One of my favorite paintings is a satire by Jan Bruegel the Younger of the 1630s Dutch tulip craze. It's an oft-evoked investing metaphor. In a nutshell, tulip bulb prices inflated to incredible heights, reaching sums equivalent to a palace on the best canal in Amsterdam. Everyone was an expert, and only chumps sat on the sidelines.

The painter's opinion of the trade could not be clearer. Monkeys play the part of the country's well-dressed business class. They bid on tulips, examine tulips, read about tulips, talk about tulips, fight over tulips, waste their fleeting tulip gains on expensive food and booze, and cry over lost tulip fortunes. And in one corner, one little monkey sums up the painter's opinion of the entire craze.

All alone, the only monkey with the guts to admit the truth unceremoniously drops trou and whizzes on a pile of tulips.

The moral of the story: Don't invest where the monkeys whiz.

No craziness in value
That's a philosophy that stock cheapskates like those of us at Motley Fool Inside Value take seriously. And it's an important concept to keep in mind, because as ludicrous as it sounds, even the most disciplined among us sometimes get an irresistible urge to invest where the monkeys whiz.

In that respect, we're a lot like the 17th-century Dutch. They rank among the greatest businessmen in the history of the world. How did this incredibly sophisticated commercial society get caught up in such a frenzy? By ignoring some simple, time-proven rules on purchasing investments. What's the real value of this thing I'm buying? Am I sure? OK, now how much should I pay for it?

These are the same questions investors must face today every time they click that buy button. So, if you're unsure whether your new investment idea is on the wrong side of that anxious-looking monkey, here are a few ways to find out.

If you buy a stock based solely on your love for the product, you might be investing where the monkeys whiz.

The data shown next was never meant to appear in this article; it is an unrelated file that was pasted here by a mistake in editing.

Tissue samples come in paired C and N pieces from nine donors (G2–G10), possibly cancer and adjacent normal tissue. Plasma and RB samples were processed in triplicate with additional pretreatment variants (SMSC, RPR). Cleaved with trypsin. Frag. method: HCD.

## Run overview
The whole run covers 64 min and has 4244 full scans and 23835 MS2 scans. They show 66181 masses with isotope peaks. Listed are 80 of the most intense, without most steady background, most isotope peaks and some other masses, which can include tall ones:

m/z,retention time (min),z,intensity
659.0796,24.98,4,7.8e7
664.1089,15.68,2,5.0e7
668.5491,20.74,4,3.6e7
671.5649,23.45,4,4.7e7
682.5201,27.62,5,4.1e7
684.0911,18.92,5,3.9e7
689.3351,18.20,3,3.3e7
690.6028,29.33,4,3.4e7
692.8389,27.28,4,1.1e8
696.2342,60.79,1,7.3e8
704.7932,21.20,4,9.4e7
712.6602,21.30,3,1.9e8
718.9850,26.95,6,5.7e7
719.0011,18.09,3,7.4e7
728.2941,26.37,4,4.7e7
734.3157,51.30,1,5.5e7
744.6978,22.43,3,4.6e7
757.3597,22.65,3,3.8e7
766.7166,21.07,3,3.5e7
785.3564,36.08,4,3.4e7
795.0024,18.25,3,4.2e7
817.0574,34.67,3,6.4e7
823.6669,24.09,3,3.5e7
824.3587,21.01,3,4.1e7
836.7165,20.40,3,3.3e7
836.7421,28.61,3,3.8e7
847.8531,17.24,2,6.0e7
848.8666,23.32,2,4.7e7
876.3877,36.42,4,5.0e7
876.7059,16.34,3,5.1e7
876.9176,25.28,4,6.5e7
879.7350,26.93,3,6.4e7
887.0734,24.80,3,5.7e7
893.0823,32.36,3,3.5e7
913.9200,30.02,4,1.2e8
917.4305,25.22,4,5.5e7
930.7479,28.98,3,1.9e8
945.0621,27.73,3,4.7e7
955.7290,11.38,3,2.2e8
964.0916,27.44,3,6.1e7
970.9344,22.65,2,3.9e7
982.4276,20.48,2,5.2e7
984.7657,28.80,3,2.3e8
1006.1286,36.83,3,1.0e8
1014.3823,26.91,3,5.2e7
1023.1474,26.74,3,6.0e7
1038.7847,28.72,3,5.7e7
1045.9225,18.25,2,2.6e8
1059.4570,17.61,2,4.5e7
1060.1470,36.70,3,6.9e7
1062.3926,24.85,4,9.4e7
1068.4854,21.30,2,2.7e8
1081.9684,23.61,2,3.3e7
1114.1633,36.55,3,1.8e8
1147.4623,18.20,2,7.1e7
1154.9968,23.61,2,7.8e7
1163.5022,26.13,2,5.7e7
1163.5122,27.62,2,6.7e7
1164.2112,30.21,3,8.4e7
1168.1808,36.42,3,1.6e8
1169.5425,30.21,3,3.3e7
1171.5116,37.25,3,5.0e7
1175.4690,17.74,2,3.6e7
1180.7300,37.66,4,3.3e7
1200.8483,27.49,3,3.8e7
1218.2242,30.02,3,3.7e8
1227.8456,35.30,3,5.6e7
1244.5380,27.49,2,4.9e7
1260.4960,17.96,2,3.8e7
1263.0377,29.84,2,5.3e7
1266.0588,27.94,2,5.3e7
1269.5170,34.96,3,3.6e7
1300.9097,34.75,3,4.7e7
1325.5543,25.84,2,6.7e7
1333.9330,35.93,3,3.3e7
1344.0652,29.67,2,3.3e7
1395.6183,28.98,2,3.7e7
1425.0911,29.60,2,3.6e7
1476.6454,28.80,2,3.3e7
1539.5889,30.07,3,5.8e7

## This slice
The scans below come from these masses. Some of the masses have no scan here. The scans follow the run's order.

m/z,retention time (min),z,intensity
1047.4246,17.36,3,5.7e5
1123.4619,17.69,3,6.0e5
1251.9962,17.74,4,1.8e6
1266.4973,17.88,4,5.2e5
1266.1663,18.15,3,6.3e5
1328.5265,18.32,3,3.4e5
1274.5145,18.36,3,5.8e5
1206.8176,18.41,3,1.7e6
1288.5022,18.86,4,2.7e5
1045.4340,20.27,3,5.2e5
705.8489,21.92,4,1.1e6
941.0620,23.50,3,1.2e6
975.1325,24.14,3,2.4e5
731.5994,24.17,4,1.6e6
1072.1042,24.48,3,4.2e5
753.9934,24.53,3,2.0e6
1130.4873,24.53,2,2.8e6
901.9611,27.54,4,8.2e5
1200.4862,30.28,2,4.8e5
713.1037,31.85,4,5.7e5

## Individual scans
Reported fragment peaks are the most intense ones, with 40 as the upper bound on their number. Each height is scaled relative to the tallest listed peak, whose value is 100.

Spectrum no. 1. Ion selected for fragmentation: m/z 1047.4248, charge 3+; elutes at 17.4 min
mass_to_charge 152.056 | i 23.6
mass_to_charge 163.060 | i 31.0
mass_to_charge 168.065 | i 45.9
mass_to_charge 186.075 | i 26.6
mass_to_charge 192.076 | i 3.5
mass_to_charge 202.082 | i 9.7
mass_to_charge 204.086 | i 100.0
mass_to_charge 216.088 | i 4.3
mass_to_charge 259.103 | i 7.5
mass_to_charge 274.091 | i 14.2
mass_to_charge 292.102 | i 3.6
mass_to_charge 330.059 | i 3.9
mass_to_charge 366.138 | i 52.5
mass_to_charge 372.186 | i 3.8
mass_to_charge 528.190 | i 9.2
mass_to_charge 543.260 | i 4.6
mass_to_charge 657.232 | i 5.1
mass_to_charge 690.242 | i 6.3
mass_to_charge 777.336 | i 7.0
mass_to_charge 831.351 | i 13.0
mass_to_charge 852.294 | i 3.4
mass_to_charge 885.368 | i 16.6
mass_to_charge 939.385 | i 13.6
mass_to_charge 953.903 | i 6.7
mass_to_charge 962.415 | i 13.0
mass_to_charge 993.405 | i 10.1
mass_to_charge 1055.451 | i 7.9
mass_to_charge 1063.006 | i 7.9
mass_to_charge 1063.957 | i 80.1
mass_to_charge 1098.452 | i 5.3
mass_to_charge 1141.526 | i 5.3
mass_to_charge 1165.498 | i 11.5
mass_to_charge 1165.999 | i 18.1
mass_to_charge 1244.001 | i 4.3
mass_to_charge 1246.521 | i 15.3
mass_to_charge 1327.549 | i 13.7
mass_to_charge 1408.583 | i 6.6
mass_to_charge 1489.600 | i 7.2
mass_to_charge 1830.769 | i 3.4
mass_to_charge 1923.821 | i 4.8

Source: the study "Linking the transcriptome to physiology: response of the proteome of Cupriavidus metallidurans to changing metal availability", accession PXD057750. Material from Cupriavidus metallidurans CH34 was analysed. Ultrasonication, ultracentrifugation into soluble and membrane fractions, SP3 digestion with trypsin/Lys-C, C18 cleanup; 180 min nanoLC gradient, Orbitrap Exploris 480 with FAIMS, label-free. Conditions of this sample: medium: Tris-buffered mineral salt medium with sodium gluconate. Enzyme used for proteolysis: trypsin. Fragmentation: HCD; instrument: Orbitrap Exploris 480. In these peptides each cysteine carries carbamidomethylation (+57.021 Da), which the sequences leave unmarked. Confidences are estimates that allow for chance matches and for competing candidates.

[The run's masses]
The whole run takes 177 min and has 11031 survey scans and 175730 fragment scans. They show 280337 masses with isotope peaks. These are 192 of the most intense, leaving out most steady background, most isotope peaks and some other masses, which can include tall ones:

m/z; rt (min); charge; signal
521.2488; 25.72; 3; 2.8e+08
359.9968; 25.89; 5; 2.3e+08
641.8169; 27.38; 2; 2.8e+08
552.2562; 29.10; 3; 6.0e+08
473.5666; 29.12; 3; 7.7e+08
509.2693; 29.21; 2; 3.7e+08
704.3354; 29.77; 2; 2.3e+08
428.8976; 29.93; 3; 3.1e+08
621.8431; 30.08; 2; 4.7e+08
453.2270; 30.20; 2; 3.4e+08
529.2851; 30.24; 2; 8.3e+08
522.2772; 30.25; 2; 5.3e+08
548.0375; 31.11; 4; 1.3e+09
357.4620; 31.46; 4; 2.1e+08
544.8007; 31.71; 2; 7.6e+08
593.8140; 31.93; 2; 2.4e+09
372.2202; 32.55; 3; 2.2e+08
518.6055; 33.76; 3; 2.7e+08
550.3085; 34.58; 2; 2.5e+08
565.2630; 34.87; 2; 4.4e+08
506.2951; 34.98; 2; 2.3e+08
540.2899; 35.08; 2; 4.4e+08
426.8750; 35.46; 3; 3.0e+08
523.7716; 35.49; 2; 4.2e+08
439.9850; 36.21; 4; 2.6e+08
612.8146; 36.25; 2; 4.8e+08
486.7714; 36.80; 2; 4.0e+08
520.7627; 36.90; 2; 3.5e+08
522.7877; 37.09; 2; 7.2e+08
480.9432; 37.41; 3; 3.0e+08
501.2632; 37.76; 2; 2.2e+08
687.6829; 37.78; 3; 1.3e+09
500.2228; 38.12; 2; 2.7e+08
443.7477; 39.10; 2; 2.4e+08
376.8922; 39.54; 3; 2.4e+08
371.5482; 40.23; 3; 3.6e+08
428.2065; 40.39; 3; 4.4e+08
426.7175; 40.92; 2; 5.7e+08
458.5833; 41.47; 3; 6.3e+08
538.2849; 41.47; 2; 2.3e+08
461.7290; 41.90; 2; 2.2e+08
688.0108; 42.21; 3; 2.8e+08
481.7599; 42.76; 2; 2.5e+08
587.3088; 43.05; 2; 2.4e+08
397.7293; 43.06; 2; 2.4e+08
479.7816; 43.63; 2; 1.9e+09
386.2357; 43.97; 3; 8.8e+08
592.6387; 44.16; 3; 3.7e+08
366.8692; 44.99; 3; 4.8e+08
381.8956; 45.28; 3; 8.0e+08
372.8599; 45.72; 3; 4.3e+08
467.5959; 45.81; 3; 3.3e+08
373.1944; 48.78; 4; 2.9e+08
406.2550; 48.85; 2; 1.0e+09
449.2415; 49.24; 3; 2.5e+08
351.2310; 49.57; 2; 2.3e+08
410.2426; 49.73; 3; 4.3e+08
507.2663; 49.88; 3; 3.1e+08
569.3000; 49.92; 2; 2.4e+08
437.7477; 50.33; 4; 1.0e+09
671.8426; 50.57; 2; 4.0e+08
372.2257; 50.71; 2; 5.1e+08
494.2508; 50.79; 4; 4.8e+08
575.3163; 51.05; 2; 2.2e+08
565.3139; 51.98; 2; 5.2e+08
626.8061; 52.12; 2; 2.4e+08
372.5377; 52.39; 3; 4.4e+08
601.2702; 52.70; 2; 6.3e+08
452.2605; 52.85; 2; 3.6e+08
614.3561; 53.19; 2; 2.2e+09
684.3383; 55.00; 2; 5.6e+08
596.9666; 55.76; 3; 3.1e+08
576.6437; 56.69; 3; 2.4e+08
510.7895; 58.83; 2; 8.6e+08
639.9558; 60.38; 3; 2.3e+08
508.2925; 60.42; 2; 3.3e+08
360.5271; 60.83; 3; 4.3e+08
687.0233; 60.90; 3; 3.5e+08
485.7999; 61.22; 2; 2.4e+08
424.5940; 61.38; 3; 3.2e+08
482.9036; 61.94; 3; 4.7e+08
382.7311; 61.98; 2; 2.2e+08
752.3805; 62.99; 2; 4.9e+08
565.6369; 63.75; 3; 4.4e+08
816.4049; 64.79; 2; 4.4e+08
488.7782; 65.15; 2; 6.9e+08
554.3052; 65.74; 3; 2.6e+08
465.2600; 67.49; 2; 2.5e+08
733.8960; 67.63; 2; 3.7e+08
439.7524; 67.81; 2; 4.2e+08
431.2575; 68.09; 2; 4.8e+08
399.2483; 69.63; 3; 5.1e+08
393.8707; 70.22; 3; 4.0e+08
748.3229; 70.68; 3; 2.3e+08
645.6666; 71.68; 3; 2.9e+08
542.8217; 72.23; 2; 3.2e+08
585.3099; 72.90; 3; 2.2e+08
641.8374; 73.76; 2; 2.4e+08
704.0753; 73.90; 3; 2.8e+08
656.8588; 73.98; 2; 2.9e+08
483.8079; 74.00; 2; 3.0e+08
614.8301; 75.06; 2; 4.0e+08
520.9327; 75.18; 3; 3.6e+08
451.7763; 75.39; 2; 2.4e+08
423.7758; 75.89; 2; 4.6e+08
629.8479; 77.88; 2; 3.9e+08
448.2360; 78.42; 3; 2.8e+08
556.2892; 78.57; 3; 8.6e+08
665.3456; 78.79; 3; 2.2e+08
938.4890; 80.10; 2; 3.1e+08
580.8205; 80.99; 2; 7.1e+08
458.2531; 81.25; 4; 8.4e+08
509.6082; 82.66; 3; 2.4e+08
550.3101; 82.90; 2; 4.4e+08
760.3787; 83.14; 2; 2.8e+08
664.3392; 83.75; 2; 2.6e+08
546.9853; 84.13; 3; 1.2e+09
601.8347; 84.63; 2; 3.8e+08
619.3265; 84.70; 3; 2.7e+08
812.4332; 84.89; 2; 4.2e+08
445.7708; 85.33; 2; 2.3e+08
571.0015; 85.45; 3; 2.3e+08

Betamax? Satellite telephone? Pet rock? Boston Chicken? TiVo? Krispy Kreme Do I need to say more? A product, no matter how great, is not an investment case. The bottom line for you as a shareholder is, "What do I stand to gain?" It doesn't matter how much product a company can move if there's no trickle-down for shareholders. Unfortunately, many people are so addled by their love of the goods that they don't do the math. There were skeptics pointing out the flawed numbers at Krispy Kreme long before the average, doughnut-blinded stock speculator saw the harsh truth. Investors lost millions as a result.

If you buy or sell stocks based on peer pressure, you're definitely investing where the monkeys whiz.
For some reason, the Wise on Wall Street insist on telling us that the best time to buy stocks is when they're heading up. Ridiculous. For every gravity-defying Intuitive Surgical (NASDAQ:ISRG) out there, I can find you a fizzled Taser International. Although I think both have strong business fundamentals, investors have been more than willing to pay any price to avoid missing out on what everyone assumes will be years of incredible growth. Taser's fall from grace -- from $30 to $10 since January -- shows exactly what happens when price takes a vacation from reality, and then reality comes home.

By contrast, value investing means ignoring the popular crowd, enduring the barbs, and then hanging out with the geeks. Huge potential profits await those of us who are clever enough -- and brave enough -- to buy what everyone hates. My portfolio has seen its biggest gains on just such calls. Nokia in the summer of 2004. Chico's FAS that fall. PetroKazakhstan (NYSE:PKZ) a bit later.

Over the past two years, the time to buy one of my favorite companies, flash-memory leader SanDisk (NASDAQ:SNDK), was not when the stock was peaking in the fall of 2004. Rather, it was when the stock was brutalized for short-term operational blips exacerbated by widespread misunderstandings about its market position and pricing power. Fall 2003 buyers are still licking their wounds. Those of us who bought a year later, when no one would touch the stock with a 10-foot pole, are now looking at 60% gains.